Johns Hopkins University Applied Physics Laboratory LLC

11/27/2023 | Press release | Distributed by Public on 11/27/2023 08:37

How Johns Hopkins APL-Led Center for Geospace Storms Will Bolster Our Knowledge of Space Weather

Weather forecasting plays a vital role in our daily lives, reminding us to carry an umbrella on rainy days or don a jacket as temperatures plummet. But in space, the weather can call for preparations on a much larger scale. Major space weather events can knock out power grids, endanger astronauts and disrupt communications technologies like the Global Positioning System (GPS) on Earth.

The Center for Geospace Storms (CGS), launched in 2020 and headquartered at the Johns Hopkins Applied Physics Laboratory (APL) in Laurel, Maryland, is developing predictive models that can provide a stronger grasp of space weather events and their potential impacts before they happen.

Once ready, the CGS space weather models can help industries and governments better predict when and how space weather events will affect various technological tools and systems.

The project is part of NASA's Diversify, Realize, Integrate, Venture, Educate (DRIVE) Science Centers program, which aims to encourage collaborative science by establishing multi-institutional centers that can address major research challenges in space and solar physics.

CGS's quest for predictive space weather models continues as NASA launches the Heliophysics Big Year, a global celebration of solar science and the various influences the Sun wields over Earth and our solar system that kicked off in October and runs through 2024.

"Our vision is to transform the understanding and predictability of space weather," said Slava Merkin, a space physicist at APL and director of CGS. "We are focusing on the fact that you cannot do one without the other. You cannot predict something without first understanding it deeply."

How's the Weather Out There?

Most space weather events are influenced by the Sun, which experiences massive violent storms that can generate eruptions called coronal mass ejections (CMEs). These CMEs are bubbles of plasma that expand as they travel away from the Sun.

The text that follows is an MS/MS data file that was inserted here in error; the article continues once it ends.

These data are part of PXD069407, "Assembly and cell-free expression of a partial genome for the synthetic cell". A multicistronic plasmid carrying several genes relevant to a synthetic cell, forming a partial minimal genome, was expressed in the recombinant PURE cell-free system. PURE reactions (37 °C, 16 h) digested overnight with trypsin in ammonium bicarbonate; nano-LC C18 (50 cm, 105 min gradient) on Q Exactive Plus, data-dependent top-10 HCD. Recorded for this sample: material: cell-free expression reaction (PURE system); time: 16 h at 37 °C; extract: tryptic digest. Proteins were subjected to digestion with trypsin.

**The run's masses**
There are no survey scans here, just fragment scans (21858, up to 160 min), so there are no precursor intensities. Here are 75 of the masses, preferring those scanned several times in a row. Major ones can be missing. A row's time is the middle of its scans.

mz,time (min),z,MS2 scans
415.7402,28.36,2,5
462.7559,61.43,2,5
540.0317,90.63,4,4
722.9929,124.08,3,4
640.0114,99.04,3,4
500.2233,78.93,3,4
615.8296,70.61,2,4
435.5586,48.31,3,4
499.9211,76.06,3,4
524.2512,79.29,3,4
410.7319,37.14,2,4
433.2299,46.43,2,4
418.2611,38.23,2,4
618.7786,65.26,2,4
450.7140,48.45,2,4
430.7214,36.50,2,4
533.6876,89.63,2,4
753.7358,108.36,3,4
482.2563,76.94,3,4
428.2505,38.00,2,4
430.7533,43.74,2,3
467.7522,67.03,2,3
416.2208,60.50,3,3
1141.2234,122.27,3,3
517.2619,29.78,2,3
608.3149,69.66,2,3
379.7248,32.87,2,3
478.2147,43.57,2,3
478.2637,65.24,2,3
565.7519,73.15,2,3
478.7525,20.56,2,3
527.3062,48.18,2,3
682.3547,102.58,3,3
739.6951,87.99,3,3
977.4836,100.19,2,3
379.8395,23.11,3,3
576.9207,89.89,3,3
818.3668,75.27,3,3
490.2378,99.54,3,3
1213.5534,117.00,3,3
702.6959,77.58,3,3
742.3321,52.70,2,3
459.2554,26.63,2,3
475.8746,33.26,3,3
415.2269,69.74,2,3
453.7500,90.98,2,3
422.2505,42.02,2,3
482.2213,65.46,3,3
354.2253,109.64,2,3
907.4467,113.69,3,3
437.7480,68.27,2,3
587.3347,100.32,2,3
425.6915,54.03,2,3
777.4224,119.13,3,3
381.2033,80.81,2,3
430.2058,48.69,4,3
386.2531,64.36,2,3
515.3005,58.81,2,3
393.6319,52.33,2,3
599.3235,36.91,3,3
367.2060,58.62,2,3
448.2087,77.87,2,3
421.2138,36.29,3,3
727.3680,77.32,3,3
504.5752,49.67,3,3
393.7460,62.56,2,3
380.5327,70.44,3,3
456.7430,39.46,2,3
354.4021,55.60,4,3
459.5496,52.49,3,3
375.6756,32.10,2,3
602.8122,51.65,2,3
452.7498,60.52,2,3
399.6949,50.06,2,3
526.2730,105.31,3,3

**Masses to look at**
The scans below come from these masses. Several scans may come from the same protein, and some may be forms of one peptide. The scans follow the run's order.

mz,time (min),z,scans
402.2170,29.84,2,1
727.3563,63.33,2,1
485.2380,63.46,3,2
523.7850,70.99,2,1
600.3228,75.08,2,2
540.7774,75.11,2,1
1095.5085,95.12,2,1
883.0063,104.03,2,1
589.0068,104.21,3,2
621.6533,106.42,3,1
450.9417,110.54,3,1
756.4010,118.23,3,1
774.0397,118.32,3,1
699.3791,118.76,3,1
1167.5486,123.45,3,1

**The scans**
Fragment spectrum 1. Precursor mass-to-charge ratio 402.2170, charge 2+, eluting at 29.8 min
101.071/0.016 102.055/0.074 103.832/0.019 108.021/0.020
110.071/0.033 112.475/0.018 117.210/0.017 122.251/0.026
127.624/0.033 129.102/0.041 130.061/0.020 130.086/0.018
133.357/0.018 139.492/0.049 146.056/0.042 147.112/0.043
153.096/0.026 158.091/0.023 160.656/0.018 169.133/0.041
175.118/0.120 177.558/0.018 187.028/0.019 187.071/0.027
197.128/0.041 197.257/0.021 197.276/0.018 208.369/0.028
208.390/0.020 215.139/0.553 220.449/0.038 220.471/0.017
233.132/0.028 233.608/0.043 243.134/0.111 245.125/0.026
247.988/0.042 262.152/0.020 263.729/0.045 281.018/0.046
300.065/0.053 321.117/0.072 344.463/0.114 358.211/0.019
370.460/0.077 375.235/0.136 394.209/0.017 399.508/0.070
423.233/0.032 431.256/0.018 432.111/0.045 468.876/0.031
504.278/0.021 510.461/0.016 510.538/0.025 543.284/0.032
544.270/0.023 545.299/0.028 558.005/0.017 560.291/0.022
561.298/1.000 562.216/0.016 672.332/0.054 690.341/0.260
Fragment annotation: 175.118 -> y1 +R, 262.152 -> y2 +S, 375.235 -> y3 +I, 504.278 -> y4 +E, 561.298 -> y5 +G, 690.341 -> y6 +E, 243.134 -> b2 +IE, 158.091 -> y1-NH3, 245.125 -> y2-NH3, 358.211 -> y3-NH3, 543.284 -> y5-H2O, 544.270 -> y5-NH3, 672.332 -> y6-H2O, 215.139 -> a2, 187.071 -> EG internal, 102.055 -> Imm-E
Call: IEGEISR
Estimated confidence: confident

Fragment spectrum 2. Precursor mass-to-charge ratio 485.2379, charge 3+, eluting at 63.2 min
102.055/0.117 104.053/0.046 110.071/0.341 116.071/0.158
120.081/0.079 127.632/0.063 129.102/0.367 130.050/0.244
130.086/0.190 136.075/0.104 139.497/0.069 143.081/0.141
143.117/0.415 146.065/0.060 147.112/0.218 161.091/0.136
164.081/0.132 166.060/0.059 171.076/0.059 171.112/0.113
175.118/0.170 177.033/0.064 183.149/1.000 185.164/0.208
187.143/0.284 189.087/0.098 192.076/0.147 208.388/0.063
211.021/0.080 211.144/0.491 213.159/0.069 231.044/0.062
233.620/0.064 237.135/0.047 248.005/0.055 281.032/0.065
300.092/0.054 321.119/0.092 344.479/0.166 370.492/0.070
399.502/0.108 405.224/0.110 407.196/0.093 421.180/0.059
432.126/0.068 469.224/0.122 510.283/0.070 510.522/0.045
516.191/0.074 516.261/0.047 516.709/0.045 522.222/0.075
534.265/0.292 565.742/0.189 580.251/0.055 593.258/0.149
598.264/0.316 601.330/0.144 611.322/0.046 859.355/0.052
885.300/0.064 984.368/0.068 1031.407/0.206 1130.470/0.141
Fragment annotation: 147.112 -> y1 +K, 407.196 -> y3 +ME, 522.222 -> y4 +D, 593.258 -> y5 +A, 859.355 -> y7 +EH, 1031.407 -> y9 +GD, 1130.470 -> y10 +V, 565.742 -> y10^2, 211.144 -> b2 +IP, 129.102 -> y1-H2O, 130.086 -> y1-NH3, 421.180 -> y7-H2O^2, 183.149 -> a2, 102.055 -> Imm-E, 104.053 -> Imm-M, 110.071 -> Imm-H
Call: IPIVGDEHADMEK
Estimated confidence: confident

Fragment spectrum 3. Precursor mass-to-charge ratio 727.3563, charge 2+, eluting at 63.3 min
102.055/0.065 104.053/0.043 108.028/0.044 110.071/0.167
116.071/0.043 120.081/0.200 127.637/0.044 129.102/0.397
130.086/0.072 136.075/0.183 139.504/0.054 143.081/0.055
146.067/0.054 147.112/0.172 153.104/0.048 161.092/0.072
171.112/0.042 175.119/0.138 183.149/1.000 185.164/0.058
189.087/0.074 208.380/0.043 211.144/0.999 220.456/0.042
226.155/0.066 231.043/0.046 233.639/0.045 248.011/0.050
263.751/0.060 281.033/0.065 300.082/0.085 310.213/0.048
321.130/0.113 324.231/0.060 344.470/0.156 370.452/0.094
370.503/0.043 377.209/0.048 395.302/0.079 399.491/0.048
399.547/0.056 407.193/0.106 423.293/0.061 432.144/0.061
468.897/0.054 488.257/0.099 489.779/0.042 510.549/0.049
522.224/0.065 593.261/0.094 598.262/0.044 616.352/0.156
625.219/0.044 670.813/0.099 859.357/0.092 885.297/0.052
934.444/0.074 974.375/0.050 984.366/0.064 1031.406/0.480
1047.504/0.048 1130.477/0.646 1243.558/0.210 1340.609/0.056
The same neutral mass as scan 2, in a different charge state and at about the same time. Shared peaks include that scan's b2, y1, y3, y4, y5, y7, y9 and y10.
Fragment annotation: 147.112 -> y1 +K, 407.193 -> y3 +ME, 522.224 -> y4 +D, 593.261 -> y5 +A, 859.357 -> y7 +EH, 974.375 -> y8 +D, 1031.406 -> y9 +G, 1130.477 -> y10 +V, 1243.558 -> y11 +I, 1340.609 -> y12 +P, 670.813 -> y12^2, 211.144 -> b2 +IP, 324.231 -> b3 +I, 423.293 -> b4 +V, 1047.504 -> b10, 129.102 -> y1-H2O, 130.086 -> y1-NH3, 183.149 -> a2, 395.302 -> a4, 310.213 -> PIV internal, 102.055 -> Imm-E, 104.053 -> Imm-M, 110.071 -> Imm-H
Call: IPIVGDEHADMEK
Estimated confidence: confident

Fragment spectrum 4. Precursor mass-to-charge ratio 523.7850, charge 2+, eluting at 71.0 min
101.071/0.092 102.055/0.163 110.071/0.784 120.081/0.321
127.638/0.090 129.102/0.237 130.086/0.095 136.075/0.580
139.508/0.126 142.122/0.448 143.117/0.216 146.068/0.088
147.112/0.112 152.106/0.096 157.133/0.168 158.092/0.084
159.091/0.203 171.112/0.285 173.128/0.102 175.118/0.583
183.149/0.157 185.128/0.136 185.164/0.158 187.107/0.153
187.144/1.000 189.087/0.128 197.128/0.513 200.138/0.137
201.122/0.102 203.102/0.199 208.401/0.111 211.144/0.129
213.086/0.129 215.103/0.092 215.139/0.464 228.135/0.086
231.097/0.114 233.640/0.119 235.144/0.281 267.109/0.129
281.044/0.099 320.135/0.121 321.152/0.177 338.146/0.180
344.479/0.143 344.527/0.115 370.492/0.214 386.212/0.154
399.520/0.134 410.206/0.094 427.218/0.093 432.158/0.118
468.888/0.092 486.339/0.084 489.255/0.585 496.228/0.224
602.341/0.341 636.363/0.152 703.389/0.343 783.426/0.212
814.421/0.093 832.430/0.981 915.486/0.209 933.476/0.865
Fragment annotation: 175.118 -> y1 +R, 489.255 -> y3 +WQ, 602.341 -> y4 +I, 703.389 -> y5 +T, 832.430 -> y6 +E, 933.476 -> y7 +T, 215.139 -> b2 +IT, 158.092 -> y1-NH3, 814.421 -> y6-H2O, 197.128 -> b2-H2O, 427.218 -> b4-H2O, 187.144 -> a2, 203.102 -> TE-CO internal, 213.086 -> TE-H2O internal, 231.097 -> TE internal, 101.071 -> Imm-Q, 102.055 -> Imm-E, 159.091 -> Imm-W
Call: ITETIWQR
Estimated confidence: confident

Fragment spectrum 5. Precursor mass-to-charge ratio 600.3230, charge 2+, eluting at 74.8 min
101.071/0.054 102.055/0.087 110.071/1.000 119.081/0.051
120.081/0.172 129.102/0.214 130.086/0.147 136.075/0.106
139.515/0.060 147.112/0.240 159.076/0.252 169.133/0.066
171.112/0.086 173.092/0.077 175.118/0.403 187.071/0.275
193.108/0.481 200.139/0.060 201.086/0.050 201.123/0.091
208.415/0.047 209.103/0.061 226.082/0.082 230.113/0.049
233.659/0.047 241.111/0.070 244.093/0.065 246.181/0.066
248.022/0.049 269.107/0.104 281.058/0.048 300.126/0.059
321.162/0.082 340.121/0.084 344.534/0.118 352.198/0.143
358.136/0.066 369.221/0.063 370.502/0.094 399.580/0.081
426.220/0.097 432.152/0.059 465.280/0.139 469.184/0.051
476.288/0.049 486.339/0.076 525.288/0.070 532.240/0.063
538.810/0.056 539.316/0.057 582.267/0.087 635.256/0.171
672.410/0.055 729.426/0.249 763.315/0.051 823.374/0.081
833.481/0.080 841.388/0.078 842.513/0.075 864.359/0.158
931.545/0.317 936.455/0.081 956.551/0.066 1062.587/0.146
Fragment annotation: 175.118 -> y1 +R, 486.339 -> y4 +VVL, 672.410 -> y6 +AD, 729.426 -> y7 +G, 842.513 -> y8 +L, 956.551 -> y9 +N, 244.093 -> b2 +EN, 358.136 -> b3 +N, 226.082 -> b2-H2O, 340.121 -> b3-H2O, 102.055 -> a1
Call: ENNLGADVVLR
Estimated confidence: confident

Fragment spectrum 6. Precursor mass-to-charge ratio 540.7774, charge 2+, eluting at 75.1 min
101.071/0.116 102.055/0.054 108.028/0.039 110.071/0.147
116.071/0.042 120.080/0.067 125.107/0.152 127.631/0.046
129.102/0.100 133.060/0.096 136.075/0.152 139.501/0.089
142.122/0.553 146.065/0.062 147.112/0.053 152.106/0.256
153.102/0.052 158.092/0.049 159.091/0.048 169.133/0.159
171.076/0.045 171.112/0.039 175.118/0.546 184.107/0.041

The charged particles from CMEs then interact with the space near Earth - called geospace - roughly one million miles of space around Earth that includes the magnetosphere, thermosphere and ionosphere.

The results of space weather generate incredible displays such as the aurora borealis and aurora australis, or northern and southern lights: the colorful parade of lights near the Earth's poles.

But they can also wreak havoc. In 1989, Quebec, Canada, was submerged in darkness for more than nine hours after a major space weather event triggered the protection system of the province's power grid.

In 2022, several Starlink spacecraft crossed paths with a modest geomagnetic storm, causing the satellites' orbits to degrade and the satellites themselves to burn up in the atmosphere.

"These really big events that happen on the surface of the Sun travel through interplanetary space and then interact with the Earth's magnetic field and can have really big impacts," said Mike Wiltberger, deputy director at CGS and space physicist at the National Center for Atmospheric Research (NCAR).

APL has built and operated dozens of spacecraft missions and instruments to provide a better understanding of space weather. The Van Allen Probes, launched in 2012, offered deeper insight into the dynamics of Earth's radiation belts and their response to geomagnetic storms, while Parker Solar Probe, launched in 2018, is revolutionizing what we know about the Sun and events like CMEs.

"The need to understand the space environment continues to grow as our civilization builds greater and greater reliance on space-based technology and pushes to explore beyond Earth," said Ian Cohen, deputy chief scientist for APL's Space Exploration Sector. "Space weather has many effects across multiple commercial industries, national security, human exploration and everyday life."